What is the difference between an at-will and a just cause employee?

If you work in the private sector and are not represented by a union, you are most likely an “at-will” employee.  This means that you can be fired from you job for good cause, bad cause , or no cause at all so long as the employer is not otherwise violating a federal or state law, i.e. an employer couldn’t fire you because of your race, creed, sex, religion or national origin, but you could be fired because your employer doesn’t like your favorite sports team (bad cause) or just because the employer “feels like it” (no cause).

If you are represented by a union or are a government employee, then you are most likely a just cause employee.  This means that the employer must have a legitimate business reason for taking an adverse employment action against you.  This protects union employees from arbitrary or unfair termination or other inappropriate workplace discipline.

What is Collective Bargaining?

Unions exist to ensure that workers are provided basic fundamental workplace rights, such as the right to a safe working environment, the right to just cause employment, and the right to be paid a living wage.  Unions ensure these rights through a process called collective bargaining.

Collective bargaining is the process by which the Union and the employer negotiate over the terms and conditions of employment for the  employees the Union represents.  This results in a collective bargaining agreement or “the contract.”  Although all contracts vary, they all have some common features, such as setting the wages for employees and establishing grievance procedures to settle disputes between the parties.

What is a grievance?

Simply put, a grievance is an allegation by one of the parties to the collective bargaining agreement that the other party has violated the agreement.  Often times a grievance involves an allegation that a Union member was not disciplined for just cause.  This means that either the Union does not believe that the member committed the offense they were disciplined for or that the discipline was excessive given the totality of the circumstances.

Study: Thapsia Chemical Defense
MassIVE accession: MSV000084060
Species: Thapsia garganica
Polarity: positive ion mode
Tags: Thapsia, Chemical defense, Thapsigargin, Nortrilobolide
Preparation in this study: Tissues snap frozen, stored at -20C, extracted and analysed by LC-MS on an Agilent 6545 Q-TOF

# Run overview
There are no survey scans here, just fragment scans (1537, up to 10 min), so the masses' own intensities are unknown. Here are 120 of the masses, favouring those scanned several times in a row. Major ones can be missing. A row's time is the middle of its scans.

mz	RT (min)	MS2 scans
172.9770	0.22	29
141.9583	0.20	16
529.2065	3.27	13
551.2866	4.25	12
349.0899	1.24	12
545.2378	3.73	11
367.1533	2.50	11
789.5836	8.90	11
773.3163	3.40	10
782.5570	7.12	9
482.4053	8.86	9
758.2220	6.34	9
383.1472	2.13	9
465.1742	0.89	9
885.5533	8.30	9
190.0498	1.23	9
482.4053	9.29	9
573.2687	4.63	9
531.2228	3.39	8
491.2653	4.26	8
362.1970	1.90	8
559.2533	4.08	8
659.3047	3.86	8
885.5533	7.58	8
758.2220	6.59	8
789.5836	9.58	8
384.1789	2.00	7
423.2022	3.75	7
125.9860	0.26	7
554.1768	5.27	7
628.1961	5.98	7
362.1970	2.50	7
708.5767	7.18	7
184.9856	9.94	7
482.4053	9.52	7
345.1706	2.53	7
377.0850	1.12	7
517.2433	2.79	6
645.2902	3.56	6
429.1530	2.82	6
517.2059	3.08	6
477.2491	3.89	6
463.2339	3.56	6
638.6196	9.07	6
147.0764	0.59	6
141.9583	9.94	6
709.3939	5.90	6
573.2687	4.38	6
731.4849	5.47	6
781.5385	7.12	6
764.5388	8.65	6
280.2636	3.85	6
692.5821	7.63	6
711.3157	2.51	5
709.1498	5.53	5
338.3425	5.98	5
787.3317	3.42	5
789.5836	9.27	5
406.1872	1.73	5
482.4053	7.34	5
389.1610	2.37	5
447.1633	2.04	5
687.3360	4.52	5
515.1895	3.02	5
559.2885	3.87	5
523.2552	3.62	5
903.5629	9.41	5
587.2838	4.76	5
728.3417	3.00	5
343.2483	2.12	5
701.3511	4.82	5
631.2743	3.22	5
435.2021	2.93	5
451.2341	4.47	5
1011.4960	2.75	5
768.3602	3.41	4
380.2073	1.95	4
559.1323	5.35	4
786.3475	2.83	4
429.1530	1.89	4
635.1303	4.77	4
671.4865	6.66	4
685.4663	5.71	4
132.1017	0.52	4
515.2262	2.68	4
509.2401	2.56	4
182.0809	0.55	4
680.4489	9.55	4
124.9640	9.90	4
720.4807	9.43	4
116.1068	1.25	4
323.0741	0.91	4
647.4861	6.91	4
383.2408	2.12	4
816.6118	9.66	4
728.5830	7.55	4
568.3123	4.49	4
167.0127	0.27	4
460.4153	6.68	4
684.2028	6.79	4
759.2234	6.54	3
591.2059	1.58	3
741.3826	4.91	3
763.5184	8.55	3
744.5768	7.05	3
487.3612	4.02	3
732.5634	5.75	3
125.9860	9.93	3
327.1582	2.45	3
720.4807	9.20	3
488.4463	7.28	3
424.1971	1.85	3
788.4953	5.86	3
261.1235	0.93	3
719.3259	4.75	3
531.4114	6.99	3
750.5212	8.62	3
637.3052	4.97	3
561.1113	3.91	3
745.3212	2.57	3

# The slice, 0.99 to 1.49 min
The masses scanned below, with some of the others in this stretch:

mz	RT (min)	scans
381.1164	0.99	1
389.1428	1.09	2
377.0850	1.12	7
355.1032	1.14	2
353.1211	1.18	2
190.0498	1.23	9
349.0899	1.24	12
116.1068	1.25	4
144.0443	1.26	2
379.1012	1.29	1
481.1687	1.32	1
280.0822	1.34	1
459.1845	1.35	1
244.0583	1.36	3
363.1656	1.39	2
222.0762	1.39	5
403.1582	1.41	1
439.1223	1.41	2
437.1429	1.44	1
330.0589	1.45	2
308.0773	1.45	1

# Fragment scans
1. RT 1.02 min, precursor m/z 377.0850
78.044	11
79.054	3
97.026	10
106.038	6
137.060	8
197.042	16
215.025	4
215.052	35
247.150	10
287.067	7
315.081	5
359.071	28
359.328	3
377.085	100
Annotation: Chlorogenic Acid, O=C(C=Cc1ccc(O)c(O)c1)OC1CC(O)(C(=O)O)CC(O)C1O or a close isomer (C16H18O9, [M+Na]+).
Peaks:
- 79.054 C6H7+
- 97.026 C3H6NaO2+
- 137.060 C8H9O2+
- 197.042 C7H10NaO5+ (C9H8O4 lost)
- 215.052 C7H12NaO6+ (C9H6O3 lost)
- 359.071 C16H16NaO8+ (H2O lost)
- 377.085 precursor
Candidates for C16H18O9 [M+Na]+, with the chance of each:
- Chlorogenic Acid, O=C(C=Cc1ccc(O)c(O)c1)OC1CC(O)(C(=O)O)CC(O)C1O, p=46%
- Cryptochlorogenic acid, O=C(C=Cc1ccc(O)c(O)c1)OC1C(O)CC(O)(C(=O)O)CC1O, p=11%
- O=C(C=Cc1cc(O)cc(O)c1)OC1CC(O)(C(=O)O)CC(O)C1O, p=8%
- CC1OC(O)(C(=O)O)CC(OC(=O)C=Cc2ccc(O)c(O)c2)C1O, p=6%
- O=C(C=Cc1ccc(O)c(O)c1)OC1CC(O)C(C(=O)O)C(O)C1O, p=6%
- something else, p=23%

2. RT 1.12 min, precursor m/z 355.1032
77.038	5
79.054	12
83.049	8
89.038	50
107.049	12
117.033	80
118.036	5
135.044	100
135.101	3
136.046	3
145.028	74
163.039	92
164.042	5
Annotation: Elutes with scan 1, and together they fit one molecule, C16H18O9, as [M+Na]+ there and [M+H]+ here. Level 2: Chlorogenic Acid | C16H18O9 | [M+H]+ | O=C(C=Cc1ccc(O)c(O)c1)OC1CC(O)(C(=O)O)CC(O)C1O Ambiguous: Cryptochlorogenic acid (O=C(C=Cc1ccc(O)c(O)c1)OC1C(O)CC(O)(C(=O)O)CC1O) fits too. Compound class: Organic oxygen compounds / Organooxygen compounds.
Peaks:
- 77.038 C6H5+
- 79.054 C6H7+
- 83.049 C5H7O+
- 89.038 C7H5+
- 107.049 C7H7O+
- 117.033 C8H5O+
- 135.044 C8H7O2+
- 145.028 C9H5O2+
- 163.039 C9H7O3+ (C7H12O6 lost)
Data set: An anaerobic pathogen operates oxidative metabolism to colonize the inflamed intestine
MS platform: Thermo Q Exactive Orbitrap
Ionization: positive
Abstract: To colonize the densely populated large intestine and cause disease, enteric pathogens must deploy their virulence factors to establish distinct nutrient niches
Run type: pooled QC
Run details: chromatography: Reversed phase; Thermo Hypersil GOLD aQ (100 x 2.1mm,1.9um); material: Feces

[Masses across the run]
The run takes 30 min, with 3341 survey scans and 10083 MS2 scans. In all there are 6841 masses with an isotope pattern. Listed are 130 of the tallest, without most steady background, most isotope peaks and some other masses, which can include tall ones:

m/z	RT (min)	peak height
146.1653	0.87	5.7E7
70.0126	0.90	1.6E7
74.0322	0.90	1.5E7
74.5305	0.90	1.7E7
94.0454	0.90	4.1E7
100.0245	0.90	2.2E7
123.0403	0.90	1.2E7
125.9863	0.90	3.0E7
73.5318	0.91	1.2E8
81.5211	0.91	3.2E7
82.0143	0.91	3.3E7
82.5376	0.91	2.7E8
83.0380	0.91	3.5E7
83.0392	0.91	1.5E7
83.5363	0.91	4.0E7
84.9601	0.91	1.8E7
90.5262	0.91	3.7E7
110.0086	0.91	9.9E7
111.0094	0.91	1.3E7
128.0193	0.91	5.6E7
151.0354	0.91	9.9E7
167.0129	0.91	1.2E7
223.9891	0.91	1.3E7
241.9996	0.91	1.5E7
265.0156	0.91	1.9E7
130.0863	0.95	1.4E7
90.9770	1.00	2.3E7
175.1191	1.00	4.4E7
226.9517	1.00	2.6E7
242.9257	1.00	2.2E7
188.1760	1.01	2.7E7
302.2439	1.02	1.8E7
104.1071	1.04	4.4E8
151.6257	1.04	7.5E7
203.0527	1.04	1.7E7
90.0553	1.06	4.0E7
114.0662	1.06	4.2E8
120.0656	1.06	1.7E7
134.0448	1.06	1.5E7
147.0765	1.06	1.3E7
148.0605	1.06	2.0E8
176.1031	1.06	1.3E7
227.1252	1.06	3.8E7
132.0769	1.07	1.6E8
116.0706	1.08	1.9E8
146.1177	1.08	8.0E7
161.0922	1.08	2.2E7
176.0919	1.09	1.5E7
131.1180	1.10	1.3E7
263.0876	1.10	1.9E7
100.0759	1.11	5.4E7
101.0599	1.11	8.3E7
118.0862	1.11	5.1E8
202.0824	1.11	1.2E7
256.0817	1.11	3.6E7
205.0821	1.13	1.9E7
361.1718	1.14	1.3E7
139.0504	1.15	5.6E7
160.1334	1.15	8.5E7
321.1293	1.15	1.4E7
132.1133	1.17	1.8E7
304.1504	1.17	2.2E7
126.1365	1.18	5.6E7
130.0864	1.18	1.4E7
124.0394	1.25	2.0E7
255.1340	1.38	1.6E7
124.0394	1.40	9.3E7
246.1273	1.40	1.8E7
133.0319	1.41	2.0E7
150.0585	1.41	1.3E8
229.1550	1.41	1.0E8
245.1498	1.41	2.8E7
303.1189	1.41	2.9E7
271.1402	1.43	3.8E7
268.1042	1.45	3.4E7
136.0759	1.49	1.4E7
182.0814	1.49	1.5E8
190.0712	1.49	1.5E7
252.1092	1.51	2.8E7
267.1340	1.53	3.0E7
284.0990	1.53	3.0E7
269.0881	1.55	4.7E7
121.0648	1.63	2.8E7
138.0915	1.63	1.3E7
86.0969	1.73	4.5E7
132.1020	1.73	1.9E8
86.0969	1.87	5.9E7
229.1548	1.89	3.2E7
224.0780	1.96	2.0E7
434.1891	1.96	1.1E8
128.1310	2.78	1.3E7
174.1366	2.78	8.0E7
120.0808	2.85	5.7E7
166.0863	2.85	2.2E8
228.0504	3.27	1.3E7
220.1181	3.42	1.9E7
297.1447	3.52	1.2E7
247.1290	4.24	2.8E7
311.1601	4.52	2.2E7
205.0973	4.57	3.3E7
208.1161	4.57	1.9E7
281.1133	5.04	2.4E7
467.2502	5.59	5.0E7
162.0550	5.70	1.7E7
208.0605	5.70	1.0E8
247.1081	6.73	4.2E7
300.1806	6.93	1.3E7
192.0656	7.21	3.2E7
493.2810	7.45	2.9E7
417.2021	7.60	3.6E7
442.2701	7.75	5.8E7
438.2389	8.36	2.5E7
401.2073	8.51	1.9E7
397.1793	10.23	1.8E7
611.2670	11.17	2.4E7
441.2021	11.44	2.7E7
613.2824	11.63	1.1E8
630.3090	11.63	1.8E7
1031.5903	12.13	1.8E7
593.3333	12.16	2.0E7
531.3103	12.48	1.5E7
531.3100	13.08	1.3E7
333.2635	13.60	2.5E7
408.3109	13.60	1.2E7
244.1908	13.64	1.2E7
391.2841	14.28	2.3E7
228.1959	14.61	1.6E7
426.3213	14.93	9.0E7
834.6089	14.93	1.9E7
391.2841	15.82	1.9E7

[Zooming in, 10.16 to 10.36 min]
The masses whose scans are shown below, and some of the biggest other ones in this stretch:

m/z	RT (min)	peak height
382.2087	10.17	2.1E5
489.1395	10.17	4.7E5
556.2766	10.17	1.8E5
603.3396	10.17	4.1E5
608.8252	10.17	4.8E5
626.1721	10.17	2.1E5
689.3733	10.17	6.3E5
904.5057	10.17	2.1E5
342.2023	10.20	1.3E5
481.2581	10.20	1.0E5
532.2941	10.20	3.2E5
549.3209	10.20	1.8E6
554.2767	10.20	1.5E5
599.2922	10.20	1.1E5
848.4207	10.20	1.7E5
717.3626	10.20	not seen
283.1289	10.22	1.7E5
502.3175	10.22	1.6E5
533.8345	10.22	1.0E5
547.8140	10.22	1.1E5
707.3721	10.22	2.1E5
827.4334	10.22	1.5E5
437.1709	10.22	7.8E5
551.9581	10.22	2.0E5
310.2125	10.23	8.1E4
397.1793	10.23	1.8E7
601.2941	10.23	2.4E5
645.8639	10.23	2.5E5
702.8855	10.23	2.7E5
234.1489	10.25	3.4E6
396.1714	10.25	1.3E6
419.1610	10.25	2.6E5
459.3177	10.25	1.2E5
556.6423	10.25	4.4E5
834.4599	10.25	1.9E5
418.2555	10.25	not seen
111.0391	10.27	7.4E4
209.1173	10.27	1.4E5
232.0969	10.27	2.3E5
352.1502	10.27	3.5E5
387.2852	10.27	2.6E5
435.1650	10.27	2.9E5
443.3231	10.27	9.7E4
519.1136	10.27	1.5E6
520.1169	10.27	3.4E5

Most contracts attempt to resolve grievances at the lowest possible level.  Often times a grievance will be initiated with a Union member’s immediate supervisor.  If the grievance is not resolved at that level then the grievance progresses to a higher level of management.  Although contracts can vary on how many steps there are in the grievance procedure.  Most end with a process called arbitration.  At arbitration, a third party is called in to decide the merits of the grievance and determine what the appropriate action should be.  With few exceptions, the decision of an arbitrator is binding on all the parties and must be followed.

My boss wants to talk to me about an incident I was involved in. Can I have a Union representative come with me?

Yes!  Although your boss might not tell you, all employees that are represented by a union have a right to union representation during any meeting or interview that they reasonably believe could result in their discipline.  This important right, called the Weingarten right after the Supreme Court case that established it, can be evoked at any time during the meeting.  Once you request representation, the employer must wait for the Union representative to arrive before continuing the questioning.

When evoking my Weingarten right, can I choose who my Union representative is?

It depends. As a general rule you may choose the Union representative that you would like.  This means that if your company has several Union Stewards, you can choose the one that you feel most comfortable dealing with.  However, if the Union representative you choose is unavailable, or it would cause a long delay in the meeting to wait for your chosen Union representative to arrive, the company may deny your request for that specific representative and ask that you choose an available Union representative.